For a large application, configuration files become a necessity. They help
flexible code be used in multiple instances across multiple modules. But they
are, for the most part, only data structures, which can be a problem if the
configured object is expecting another configured object.
Continue reading Using MooseX::Types to Inflate Config Values...
Moose is great! At its very basic, it simplifies the boilerplate required to
create Perl objects immensely, providing attributes with type constraints,
method modifiers for semantic enhancement, and role-based class composition for
better code re-use.
Moose is built on top of Class::MOP. MOP stands for Meta-Object Protocol. A
meta-object is an object that describes an object. So, each attribute and
method in your class has a corresponding entry in the meta-object describing
it. The meta-object is where you can find out what type constraints are on an
attribute, or what methods a class has available.
Since the meta-object is a Plain Old Perl Object, we can call methods on it at
runtime. Using those meta-object methods to add an attribute would modify our
object, adding that attribute to the object. Using Class::MOP, we can compose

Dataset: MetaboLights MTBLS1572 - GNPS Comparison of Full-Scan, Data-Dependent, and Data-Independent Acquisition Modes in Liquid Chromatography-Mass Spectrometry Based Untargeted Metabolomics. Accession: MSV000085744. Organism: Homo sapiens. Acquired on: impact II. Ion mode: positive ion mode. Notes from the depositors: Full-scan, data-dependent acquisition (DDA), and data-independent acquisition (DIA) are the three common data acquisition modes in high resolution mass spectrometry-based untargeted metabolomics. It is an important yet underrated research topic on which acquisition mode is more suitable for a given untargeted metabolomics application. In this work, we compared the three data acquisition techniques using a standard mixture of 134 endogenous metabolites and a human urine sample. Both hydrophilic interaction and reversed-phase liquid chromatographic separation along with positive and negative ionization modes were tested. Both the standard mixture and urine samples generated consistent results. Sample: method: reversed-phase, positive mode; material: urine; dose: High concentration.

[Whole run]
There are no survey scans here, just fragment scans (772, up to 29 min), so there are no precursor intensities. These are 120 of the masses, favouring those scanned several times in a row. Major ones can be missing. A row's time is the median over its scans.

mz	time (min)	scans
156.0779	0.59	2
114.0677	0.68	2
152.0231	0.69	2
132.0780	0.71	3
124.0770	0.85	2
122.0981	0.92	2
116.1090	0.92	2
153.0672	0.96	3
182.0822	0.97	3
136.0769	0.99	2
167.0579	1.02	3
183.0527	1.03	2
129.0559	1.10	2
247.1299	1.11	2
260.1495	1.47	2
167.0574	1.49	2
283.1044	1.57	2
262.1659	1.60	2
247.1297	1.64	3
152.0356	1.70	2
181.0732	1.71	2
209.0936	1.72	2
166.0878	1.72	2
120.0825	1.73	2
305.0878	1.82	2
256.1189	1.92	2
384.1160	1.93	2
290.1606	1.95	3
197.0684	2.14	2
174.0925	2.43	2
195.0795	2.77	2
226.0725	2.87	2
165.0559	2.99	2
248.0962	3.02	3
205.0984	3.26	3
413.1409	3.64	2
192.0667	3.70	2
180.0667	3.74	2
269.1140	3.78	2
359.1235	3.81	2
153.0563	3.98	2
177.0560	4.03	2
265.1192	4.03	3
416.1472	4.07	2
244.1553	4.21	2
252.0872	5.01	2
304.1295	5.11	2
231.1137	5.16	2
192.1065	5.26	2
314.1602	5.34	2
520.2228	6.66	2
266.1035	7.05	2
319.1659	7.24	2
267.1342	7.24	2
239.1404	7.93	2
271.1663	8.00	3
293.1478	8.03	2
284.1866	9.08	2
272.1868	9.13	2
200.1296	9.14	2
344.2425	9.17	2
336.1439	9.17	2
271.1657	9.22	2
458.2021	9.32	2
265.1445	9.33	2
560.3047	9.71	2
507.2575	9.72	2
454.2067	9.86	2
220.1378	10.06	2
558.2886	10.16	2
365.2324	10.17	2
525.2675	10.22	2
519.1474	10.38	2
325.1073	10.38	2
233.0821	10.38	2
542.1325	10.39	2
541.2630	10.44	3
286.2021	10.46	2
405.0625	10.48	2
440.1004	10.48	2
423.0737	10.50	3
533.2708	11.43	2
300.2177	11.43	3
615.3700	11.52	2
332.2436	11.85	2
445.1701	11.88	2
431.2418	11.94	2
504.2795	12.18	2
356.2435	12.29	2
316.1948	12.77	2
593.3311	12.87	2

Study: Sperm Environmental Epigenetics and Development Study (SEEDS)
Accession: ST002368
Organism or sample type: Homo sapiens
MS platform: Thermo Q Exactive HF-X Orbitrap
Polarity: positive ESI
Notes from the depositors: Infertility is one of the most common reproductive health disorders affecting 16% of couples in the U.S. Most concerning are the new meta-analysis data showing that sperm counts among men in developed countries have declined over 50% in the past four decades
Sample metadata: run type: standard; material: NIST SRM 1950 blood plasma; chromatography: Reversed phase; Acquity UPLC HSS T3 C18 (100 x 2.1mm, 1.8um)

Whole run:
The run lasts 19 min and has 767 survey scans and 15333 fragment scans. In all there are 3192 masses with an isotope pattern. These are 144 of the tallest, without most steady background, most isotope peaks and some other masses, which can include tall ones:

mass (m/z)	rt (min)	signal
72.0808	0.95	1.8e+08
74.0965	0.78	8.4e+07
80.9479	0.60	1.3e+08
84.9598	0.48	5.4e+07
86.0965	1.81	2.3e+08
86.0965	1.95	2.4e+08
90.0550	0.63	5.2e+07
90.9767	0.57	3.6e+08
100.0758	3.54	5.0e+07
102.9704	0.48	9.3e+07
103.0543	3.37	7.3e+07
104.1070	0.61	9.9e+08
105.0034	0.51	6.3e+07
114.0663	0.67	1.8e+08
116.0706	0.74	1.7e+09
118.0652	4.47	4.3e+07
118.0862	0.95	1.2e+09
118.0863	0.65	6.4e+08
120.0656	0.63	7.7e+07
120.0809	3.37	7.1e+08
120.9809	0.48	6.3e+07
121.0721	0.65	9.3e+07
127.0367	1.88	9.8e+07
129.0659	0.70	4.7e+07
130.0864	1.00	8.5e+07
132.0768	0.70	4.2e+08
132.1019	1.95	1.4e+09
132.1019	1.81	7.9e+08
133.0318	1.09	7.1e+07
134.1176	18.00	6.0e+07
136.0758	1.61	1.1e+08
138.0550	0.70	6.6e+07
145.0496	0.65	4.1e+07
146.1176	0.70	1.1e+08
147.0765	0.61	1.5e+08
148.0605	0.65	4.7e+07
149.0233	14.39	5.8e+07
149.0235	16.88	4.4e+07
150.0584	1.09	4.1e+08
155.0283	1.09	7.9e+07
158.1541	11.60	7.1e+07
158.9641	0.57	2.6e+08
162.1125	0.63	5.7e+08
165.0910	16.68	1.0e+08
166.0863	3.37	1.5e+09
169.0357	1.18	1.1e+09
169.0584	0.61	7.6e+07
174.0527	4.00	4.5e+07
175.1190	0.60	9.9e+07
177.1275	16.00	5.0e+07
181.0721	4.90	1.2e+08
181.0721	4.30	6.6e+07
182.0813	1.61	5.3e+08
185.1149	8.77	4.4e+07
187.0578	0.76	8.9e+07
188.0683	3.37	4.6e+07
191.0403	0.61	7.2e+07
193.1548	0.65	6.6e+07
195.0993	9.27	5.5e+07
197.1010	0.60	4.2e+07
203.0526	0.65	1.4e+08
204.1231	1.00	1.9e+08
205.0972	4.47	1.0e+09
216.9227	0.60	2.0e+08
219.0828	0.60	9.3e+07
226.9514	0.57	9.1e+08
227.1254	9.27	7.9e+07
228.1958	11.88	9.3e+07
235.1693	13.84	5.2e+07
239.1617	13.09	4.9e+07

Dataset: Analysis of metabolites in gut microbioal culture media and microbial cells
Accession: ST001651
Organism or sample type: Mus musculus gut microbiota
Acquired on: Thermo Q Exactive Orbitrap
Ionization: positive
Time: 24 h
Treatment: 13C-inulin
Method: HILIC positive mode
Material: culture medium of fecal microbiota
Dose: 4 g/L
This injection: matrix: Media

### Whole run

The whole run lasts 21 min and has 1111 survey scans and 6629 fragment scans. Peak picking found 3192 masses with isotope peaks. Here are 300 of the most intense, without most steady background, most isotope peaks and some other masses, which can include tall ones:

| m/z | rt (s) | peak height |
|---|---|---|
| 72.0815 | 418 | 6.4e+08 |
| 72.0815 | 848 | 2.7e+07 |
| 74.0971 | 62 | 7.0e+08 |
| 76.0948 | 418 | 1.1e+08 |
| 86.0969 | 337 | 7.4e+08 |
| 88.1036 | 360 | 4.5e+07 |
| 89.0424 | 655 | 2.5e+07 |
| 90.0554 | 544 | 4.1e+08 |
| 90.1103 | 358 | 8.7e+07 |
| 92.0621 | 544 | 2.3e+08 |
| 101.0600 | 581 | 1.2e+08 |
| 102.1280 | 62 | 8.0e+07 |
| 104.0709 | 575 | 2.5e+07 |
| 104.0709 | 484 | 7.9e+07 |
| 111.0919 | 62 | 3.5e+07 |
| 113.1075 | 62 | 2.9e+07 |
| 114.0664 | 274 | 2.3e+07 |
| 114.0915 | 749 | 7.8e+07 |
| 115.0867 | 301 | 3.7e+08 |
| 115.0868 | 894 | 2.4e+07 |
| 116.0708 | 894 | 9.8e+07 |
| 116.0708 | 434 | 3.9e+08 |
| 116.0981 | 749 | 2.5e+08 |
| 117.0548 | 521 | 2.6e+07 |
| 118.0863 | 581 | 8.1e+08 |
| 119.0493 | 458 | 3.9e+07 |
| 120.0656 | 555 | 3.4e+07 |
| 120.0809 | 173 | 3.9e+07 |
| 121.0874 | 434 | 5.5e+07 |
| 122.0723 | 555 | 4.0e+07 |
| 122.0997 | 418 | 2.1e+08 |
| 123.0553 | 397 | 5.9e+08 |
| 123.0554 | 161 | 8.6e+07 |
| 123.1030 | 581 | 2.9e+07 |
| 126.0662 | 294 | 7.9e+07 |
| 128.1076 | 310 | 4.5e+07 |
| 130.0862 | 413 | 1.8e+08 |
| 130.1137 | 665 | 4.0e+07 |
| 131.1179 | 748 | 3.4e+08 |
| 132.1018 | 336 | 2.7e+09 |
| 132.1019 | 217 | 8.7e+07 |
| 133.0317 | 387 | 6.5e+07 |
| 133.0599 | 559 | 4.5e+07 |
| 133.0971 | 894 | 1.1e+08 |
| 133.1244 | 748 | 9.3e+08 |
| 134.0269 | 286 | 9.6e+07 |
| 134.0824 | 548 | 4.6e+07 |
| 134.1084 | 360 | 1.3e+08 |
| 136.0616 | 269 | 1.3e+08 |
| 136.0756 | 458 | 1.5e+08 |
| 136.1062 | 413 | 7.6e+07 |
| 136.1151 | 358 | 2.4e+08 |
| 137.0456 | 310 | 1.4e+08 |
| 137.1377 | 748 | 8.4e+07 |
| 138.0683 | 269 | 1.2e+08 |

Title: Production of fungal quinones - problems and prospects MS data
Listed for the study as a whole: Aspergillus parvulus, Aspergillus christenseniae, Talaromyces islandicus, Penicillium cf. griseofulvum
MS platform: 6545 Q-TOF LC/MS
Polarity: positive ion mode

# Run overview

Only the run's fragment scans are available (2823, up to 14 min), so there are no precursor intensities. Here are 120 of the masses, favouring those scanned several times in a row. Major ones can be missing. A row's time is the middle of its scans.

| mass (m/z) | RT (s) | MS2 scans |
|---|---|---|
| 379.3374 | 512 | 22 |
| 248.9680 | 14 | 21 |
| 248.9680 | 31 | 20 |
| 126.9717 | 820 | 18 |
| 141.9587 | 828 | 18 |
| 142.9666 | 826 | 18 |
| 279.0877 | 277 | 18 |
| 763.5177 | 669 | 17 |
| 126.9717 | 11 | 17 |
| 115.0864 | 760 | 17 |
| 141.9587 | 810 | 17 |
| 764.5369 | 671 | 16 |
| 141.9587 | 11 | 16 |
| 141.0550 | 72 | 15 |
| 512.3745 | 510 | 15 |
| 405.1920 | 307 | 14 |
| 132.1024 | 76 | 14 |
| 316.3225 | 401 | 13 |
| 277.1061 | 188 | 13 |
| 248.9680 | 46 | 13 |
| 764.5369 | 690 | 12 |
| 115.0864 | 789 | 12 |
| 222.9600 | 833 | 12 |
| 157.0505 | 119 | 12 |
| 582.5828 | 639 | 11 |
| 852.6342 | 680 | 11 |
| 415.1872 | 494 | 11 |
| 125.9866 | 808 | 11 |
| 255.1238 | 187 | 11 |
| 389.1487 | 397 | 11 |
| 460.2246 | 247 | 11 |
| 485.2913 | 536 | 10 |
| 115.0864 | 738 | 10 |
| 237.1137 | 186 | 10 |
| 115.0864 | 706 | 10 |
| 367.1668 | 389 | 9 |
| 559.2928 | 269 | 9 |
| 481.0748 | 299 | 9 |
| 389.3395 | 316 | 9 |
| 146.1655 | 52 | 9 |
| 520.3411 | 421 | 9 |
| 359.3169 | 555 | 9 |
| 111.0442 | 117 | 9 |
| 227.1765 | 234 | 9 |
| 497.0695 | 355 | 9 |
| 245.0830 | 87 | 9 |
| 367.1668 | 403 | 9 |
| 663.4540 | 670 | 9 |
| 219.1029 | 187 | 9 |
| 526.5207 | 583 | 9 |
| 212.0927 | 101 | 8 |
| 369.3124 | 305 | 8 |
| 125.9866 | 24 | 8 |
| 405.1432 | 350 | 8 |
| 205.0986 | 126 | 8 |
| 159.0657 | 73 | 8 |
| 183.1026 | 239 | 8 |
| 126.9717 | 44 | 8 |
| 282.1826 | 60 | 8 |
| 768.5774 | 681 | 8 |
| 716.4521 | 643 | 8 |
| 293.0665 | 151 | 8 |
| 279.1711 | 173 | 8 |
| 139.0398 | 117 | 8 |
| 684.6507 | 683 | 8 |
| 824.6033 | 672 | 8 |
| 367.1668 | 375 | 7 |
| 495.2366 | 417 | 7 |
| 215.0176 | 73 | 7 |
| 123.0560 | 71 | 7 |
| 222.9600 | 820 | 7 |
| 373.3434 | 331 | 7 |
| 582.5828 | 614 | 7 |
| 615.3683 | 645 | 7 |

classes at runtime!
Continue reading Run-time Class Composition With Moose...
How often have I told myself, "I'll kludge this now and rewrite it later"? And
how many times did I actually go back and rewrite that kludgy bit? "Too often"
and "not enough". Many job postings include the phrase "update legacy
applications," as a euphemism for "rewrite poorly-designed spaghetti." The Y2K
problem was a huge exercise in code out-living the developer's plan, with a
healthy dose of cargo-culting thrown in. Lately, I've been learning to plan for
a likely possibility: My code will survive to haunt my bug lists and my resume
for a long time.
Continue reading Chicago.PM - Beyond grep - Expanding the Programmer Toolset...